Adams sprays houses in, Obuasi, Ghana. For several months the insecticide will kill mosquitoes that come in to contact with it. He provides a vital service helping his community live malaria-free lives once the rainy season hits.
Adams got involved with the programme when he heard an announcement on the local radio: “The gold mine needed more people to help in the fight against malaria to prevent the children from dying. That is the reason that I became an insecticide sprayer in my village.”
For Adams, the malaria fight is personal, “I have seen many people who I know struggle with it [malaria] over the years. I also had malaria when I was a boy. For a mother or a father to stay at home to care for a sick child is another day not working, so everyone suffers. Your work and finances all come down. I have also had malaria many times as an adult. At first, I lose my appetite, and then I start shivering during the day, and I get so hot in the night. I also get a bitter taste in my mouth. I could never work when I have malaria.”
Adams knows that it is children and pregnant women that are most vulnerable to die from malaria. When his son, King, was born the risk became all too real:
“I cannot dream of anything worse than losing a child, and I don’t want that to happen to anyone. Malaria is preventable, the mosquito isn’t unbeatable, so I encourage people to get the spraying done so that when mothers deliver their babies, they will save themselves and save their child.”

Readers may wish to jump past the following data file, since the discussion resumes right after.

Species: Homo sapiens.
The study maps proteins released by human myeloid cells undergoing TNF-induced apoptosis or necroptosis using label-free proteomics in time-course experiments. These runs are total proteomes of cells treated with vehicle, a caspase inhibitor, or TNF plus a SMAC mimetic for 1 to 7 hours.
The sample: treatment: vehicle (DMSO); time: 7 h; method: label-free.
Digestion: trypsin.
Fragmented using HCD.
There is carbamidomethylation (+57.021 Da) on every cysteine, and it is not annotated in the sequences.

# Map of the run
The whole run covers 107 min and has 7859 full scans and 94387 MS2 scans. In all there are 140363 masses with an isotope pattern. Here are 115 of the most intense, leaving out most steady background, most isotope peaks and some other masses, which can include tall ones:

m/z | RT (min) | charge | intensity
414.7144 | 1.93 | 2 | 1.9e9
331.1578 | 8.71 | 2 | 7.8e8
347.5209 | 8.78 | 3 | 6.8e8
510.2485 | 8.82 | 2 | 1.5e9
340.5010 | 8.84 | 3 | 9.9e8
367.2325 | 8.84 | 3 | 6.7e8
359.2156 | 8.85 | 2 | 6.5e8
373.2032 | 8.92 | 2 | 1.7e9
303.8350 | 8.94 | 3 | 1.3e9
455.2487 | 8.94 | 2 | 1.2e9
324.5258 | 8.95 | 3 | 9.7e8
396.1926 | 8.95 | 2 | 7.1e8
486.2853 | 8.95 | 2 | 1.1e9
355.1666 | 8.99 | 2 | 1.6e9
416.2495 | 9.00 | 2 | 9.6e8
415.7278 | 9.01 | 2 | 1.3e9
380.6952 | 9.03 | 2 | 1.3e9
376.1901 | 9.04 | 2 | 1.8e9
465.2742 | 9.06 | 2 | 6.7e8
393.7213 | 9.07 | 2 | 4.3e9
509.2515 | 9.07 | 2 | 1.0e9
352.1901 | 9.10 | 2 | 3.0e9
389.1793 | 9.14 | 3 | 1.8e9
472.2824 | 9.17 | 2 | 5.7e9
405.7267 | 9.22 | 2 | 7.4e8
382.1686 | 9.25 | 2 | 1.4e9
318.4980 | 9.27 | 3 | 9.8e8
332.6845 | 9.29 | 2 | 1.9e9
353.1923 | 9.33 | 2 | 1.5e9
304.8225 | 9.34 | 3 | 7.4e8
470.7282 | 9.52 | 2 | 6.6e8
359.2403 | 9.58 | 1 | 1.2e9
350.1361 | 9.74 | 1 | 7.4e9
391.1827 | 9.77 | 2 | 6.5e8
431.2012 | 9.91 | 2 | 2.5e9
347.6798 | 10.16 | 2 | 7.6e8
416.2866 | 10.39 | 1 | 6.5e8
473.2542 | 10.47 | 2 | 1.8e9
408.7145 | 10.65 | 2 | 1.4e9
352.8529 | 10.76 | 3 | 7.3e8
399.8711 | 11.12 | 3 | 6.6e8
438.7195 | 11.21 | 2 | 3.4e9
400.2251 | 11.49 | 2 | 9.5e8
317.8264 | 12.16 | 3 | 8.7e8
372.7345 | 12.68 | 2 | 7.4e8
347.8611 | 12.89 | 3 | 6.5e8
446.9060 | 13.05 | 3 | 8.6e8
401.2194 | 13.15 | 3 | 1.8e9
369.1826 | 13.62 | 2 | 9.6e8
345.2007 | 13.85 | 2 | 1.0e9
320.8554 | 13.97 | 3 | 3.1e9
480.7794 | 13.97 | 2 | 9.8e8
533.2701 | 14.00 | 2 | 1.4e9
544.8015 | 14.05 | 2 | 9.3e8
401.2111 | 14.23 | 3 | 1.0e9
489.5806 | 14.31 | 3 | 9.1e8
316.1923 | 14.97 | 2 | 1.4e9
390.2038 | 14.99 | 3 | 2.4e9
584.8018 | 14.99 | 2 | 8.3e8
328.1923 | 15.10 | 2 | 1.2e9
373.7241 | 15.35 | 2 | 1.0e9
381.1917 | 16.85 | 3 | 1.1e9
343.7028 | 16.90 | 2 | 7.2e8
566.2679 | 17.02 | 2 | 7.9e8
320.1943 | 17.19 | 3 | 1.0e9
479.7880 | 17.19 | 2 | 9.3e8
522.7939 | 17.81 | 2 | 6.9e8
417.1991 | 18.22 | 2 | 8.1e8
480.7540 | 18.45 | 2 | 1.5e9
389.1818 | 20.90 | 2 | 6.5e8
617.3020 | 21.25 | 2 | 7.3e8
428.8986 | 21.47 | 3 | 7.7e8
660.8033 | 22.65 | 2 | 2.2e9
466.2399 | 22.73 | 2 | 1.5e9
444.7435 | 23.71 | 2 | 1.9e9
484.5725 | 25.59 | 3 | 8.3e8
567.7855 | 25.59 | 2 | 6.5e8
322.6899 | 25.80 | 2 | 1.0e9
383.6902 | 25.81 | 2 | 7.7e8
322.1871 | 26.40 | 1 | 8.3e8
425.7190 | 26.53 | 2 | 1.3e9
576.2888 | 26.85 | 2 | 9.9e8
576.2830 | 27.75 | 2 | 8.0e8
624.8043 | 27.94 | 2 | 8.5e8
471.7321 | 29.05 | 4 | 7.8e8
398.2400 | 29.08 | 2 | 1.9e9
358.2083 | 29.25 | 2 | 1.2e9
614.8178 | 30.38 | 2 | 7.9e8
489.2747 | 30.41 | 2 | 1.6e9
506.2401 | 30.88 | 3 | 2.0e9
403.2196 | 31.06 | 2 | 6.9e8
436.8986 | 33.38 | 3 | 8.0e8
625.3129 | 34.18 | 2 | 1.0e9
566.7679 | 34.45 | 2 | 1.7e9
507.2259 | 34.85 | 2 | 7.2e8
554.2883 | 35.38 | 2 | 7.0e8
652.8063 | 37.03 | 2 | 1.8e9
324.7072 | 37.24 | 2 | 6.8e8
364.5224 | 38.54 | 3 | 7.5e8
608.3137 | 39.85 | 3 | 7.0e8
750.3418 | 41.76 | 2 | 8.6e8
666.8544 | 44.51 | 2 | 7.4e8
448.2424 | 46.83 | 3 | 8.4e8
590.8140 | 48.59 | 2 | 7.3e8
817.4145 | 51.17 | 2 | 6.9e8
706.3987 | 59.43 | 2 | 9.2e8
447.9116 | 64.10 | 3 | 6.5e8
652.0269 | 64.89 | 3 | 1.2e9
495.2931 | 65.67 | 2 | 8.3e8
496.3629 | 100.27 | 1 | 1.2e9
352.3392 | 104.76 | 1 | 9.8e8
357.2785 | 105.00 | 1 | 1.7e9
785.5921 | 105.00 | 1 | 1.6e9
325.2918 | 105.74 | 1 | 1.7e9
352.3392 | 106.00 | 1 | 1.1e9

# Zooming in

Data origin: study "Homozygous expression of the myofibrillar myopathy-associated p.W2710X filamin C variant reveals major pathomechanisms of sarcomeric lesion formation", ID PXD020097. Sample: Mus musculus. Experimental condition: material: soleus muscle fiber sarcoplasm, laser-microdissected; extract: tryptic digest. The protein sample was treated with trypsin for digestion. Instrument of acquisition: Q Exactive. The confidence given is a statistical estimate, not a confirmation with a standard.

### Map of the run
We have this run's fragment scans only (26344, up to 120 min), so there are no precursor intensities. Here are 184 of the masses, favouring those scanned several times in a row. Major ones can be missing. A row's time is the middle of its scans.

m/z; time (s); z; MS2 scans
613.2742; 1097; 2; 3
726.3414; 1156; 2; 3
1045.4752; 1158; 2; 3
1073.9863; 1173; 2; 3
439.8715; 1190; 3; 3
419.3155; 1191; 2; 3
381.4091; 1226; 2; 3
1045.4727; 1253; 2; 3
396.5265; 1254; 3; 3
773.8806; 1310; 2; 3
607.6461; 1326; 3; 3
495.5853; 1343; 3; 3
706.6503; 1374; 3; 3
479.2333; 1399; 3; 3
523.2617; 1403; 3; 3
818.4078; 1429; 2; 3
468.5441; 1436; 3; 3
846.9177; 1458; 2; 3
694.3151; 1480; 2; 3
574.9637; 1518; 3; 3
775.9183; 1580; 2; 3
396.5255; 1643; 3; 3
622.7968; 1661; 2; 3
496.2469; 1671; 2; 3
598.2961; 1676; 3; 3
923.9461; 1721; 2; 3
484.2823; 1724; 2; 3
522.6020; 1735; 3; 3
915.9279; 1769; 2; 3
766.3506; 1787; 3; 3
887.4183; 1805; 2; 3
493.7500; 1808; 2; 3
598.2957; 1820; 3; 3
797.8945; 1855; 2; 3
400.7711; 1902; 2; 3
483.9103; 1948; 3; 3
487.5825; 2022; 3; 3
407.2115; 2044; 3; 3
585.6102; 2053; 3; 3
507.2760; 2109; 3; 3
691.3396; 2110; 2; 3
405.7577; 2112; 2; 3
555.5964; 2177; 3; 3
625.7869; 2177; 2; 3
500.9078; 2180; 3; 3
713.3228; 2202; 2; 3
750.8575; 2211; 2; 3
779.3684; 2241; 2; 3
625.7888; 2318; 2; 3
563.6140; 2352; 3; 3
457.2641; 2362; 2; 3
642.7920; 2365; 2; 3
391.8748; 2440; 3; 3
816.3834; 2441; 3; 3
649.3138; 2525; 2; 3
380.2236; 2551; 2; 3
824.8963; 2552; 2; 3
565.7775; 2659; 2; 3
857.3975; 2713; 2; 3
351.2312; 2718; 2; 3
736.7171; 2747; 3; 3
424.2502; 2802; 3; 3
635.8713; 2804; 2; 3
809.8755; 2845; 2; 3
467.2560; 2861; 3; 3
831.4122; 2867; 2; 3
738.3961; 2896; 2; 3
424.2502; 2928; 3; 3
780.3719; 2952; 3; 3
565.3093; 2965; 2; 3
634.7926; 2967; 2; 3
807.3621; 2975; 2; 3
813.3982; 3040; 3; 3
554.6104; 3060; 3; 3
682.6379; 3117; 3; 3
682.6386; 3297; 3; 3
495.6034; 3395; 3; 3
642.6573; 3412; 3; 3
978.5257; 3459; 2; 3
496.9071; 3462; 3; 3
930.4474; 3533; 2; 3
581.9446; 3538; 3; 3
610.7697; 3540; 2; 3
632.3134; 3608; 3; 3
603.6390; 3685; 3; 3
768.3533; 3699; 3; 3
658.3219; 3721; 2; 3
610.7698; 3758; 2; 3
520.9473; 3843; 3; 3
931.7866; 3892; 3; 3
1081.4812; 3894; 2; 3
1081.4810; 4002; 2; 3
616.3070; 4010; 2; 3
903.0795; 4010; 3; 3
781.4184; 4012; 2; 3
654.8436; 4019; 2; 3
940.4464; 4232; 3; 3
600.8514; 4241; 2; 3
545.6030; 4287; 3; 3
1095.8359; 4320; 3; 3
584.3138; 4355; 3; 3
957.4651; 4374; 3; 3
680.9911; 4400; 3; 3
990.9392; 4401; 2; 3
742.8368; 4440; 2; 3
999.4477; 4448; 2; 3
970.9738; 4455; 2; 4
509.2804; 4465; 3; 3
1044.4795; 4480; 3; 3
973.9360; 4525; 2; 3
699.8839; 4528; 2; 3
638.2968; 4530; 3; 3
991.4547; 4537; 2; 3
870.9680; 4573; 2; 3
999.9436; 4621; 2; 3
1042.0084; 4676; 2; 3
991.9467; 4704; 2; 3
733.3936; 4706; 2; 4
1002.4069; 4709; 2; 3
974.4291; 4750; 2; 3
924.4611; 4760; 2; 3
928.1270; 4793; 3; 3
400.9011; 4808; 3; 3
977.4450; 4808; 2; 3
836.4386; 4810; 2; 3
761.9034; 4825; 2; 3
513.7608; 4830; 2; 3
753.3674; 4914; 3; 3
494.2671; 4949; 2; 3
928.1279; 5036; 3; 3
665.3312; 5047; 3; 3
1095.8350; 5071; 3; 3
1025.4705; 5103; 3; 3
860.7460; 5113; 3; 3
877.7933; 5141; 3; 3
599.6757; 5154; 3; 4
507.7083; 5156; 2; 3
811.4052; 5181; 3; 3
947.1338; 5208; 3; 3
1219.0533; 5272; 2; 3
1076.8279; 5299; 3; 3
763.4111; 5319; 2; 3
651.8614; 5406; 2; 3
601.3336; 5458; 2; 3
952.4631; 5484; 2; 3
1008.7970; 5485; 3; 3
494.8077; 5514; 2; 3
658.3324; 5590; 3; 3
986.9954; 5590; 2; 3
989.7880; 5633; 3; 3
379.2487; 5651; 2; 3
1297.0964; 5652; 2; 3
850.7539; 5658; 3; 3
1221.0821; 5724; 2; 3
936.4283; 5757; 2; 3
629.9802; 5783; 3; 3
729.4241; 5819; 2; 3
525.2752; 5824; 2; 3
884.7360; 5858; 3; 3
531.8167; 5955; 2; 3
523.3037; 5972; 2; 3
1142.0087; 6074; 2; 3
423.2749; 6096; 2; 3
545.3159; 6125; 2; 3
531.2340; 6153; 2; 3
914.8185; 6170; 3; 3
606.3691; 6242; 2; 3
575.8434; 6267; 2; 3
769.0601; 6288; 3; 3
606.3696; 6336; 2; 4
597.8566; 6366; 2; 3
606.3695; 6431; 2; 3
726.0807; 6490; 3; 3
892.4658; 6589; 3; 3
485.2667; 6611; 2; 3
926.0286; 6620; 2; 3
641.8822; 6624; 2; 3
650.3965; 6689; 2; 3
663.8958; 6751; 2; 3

Adams’ work, spraying the homes with insecticide each year has proved effective. In fact, in his community, since they started spraying houses in 2006, malaria cases have dropped by 74 per cent. Before the programme began, 70% of hospital cases were due to malaria, and now it is less than three per cent.
“It has helped the whole of Obuasi township. There is less malaria, and everyone appreciates that here. I feel very happy every day to know that I am being of assistance.”
But Adams knows he can’t give up and that to end malaria we need everyone’s involvement, “We have to try very hard to get rid of malaria for good, everywhere. If we had it that way, we’d be happy for ourselves and happy for Ghana. That is why we are still taking part to try to eradicate it. We hope that by the time that King grows up and has his own family, we will have destroyed it.”